Vanity Fair: WOMEN’S GROUP WARNS MEDIA EXECS: AVOID SEXIST, RACIST COVERAGE OF BIDEN’S V.P. PICK
By Caleb Ecarma
With Joe Biden expected to announce his running mate next week, a group of influential women working in political advocacy sent a letter Friday to front-office and newsroom leaders of the nation’s top networks and newspapers urging them to avoid “stereotypes and tropes” in their coverage of the woman joining the ticket. The letter, from a new group called “We Have Her Back” and signed by NARAL’s Ilyse Hogue, EMILYs List’s Stephanie Shriock, Time’s Up’s Tina Tchen, Planned Parenthood’s Alexis McGill Johnson, former Obama senior adviser Valerie Jarrett, and many others, called on the media leaders to treat the Biden campaign’s vice-presidential choice with the “same” care that was shown during the recent Black Lives Matter protests.
“A woman VP candidate, and possibly a Black or Brown woman candidate, requires the same kind of internal consideration about systemic inequality as you undertook earlier this year,” they stated, addressing high-ranking personnel at the New York Times, Los Angeles Times, Washington Post, Wall Street Journal, CNN, NBC, ABC, CBS, Fox News, and other outlets. “Anything less than full engagement in this thoughtful oversight would be a huge step backwards for the progress you have pledged to make to expand diversity of thought and opportunity in your newsrooms and in your coverage,” continued the letter. “Women have been subject to stereotypes and tropes about qualifications, leadership, looks, relationships, and experience. Those stereotypes are often amplified and weaponized for Black and Brown women. Attempts at legitimate investigations of a candidate have repeatedly turned into misguided stories that perpetuate impressions of women as inadequate leaders, and Black and Brown women as worse.”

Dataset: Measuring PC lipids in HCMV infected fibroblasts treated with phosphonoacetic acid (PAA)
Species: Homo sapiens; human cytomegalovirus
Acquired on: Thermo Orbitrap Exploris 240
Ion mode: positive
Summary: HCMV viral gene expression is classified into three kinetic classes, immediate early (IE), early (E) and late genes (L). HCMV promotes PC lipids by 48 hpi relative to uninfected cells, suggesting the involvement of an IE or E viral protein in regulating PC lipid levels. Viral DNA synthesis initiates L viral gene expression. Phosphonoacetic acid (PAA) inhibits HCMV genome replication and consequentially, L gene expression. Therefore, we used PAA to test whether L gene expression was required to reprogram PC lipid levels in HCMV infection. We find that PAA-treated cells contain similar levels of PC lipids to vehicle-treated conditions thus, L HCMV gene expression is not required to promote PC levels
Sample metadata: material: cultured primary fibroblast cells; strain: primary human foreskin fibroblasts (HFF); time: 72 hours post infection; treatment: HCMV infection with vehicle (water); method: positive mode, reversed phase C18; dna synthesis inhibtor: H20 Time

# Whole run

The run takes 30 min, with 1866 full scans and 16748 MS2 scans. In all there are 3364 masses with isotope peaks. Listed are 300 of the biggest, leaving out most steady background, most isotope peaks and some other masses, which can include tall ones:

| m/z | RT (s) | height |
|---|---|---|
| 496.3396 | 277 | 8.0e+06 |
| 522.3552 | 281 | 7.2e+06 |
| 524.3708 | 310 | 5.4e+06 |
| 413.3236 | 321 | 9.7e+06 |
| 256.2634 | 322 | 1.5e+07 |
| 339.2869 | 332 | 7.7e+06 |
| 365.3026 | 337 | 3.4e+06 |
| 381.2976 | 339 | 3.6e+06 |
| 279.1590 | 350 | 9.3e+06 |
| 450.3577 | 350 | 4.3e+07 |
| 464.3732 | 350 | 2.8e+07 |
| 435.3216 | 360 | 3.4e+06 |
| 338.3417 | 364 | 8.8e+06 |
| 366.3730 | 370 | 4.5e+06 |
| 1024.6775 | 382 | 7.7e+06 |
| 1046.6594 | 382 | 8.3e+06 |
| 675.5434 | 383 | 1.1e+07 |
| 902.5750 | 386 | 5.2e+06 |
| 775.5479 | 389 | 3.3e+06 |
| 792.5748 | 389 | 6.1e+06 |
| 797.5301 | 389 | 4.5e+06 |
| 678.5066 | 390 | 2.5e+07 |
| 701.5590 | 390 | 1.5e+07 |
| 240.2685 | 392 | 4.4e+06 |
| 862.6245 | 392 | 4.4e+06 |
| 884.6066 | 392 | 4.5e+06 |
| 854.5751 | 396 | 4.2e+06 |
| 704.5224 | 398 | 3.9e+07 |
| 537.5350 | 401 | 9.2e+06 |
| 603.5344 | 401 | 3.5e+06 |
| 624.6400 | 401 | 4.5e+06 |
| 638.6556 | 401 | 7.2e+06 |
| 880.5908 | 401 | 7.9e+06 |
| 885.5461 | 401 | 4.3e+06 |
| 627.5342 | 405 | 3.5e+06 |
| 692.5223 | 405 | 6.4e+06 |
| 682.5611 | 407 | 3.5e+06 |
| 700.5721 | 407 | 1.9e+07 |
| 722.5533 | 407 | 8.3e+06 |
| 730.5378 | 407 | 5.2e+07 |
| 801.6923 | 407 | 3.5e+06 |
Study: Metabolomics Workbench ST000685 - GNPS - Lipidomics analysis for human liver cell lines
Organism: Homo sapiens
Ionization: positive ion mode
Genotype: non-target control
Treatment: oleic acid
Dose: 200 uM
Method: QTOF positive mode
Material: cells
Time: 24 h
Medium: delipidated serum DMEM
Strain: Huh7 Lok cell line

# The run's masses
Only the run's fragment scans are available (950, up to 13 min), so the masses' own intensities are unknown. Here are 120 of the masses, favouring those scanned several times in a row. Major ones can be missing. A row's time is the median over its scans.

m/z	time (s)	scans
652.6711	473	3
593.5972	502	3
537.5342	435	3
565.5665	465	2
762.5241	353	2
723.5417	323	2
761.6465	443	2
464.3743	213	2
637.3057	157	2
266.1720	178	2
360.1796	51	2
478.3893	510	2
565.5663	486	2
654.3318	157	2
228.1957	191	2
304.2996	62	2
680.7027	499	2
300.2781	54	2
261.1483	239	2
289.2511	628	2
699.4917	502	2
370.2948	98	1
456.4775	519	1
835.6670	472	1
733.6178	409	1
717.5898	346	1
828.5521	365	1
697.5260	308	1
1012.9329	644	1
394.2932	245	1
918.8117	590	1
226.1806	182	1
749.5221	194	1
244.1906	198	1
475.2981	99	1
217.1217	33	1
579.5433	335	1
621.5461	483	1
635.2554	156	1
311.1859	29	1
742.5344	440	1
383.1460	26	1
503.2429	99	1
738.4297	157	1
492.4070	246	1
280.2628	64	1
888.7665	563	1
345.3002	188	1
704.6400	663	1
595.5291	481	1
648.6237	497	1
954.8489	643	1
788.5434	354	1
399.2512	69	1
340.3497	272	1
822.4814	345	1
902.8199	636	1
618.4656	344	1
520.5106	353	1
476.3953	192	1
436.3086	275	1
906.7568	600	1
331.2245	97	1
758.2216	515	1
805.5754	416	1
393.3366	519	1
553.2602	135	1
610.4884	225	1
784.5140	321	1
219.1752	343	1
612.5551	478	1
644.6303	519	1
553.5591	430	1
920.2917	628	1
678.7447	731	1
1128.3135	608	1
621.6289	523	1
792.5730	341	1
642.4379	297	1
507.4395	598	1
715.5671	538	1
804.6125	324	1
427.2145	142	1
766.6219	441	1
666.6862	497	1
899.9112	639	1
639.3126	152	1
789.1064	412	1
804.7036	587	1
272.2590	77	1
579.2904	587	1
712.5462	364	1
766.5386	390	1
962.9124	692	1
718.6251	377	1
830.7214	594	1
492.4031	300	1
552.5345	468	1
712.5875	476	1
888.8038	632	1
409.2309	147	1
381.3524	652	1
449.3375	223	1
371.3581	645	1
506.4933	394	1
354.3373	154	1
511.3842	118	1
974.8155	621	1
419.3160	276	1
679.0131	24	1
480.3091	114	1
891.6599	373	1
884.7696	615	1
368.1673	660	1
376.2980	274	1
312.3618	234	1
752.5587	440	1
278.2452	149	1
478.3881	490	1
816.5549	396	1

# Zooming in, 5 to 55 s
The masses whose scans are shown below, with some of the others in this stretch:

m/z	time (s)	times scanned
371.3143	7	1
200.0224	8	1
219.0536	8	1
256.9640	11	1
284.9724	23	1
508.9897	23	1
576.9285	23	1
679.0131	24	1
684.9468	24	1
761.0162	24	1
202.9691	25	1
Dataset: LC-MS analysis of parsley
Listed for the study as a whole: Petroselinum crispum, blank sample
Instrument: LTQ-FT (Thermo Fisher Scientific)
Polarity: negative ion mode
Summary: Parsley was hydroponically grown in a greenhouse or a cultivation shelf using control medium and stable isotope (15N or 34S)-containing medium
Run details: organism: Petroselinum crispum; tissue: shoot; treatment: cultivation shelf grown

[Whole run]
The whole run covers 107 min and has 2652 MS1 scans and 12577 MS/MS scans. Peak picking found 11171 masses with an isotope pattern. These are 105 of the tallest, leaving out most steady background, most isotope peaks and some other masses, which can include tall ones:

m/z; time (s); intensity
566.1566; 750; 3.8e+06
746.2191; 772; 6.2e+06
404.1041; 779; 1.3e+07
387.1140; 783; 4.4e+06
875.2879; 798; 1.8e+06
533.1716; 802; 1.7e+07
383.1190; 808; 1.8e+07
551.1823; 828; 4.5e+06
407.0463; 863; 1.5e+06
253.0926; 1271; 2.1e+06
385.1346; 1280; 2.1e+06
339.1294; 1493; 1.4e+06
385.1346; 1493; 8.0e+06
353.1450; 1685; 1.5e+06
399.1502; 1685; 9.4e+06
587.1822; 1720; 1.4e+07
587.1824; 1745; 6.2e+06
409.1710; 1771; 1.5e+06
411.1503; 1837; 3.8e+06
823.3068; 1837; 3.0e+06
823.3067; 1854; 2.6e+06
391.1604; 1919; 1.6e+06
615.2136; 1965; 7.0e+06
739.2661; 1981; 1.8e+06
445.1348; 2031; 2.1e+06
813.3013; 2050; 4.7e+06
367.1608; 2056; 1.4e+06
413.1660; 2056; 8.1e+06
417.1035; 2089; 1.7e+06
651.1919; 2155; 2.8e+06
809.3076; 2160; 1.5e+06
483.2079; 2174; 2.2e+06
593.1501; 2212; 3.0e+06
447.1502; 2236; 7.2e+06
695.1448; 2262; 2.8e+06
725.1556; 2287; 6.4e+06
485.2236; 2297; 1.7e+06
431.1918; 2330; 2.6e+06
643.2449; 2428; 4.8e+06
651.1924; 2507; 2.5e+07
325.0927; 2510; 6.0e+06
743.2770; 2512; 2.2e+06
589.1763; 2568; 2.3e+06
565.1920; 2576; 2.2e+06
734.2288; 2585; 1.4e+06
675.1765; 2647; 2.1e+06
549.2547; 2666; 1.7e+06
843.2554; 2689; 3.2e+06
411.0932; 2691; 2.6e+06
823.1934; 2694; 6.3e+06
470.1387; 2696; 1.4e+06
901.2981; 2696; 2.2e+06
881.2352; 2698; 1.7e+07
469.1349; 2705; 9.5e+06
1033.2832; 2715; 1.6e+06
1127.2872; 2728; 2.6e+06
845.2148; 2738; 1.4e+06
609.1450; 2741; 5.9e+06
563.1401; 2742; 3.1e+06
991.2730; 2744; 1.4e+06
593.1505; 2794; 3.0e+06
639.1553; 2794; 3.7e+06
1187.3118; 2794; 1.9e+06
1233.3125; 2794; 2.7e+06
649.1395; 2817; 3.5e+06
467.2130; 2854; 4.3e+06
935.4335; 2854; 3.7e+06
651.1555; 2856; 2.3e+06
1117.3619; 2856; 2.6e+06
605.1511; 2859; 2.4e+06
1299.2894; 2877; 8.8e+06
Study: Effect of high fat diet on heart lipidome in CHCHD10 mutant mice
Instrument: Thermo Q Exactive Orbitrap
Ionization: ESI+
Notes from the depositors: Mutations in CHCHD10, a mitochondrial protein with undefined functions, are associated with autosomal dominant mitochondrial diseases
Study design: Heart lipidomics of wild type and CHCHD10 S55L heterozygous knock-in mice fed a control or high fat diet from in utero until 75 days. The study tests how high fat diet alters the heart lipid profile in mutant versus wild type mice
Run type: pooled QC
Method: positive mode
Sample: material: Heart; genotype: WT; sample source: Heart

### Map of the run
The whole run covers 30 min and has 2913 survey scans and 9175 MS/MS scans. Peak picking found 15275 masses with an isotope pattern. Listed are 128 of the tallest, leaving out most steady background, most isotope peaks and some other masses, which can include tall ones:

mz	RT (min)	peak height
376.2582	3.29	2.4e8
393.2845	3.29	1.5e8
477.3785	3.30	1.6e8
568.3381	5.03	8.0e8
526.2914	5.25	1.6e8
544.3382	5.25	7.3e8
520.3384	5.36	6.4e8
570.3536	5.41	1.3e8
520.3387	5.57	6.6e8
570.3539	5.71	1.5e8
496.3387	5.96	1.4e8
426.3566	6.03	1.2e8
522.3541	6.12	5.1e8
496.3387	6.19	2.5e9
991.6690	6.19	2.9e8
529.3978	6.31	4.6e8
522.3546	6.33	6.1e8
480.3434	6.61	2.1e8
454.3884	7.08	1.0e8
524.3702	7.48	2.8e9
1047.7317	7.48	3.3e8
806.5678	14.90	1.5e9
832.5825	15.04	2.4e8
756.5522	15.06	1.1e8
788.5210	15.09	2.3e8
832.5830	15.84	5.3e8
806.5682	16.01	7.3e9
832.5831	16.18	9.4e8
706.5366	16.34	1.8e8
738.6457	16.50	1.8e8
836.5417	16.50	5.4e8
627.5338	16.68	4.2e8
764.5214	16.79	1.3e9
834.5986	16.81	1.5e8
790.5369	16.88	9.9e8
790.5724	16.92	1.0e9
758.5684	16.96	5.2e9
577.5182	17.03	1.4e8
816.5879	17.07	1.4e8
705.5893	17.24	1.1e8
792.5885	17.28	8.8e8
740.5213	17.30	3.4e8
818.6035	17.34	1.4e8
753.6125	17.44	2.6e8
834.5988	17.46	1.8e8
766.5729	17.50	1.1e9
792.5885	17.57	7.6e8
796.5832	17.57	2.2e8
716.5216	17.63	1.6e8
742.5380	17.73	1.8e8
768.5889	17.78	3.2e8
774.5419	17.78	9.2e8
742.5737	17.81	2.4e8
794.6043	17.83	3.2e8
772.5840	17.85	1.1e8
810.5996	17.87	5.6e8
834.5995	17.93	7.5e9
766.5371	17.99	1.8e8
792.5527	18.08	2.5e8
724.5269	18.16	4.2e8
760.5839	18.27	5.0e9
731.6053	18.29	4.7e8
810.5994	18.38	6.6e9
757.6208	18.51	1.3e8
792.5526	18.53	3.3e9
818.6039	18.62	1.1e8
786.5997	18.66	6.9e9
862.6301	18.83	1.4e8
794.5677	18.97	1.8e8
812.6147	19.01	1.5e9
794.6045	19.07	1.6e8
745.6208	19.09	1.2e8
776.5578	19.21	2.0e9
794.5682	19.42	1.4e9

The group listed examples of past coverage failures of women in politics, including reporting on their personal and professional relationships with a different tone than when covering male politicians, framing a woman’s election chances by questioning her “likeability,” and covering a woman’s “looks, weight, tone of voice, attractiveness, and hair.” The letter concluded by insisting that avoiding such sexist or unfair coverage will be an imperative part of the media’s “job to, not just pay attention to these stereotypes, but to actively work to be anti-racist and anti-sexist in your coverage (i.e.: equal) as this political season progresses and this Presidential ticket is introduced.”
Senator Kamala Harris and former national security adviser Susan Rice have reportedly emerged as front-runners in the vice-presidential search that has been said to also include Senator Tammy Duckworth, Senator Elizabeth Warren, Michigan governor Gretchen Whitmer, and representatives Val Demings and Karen Bass.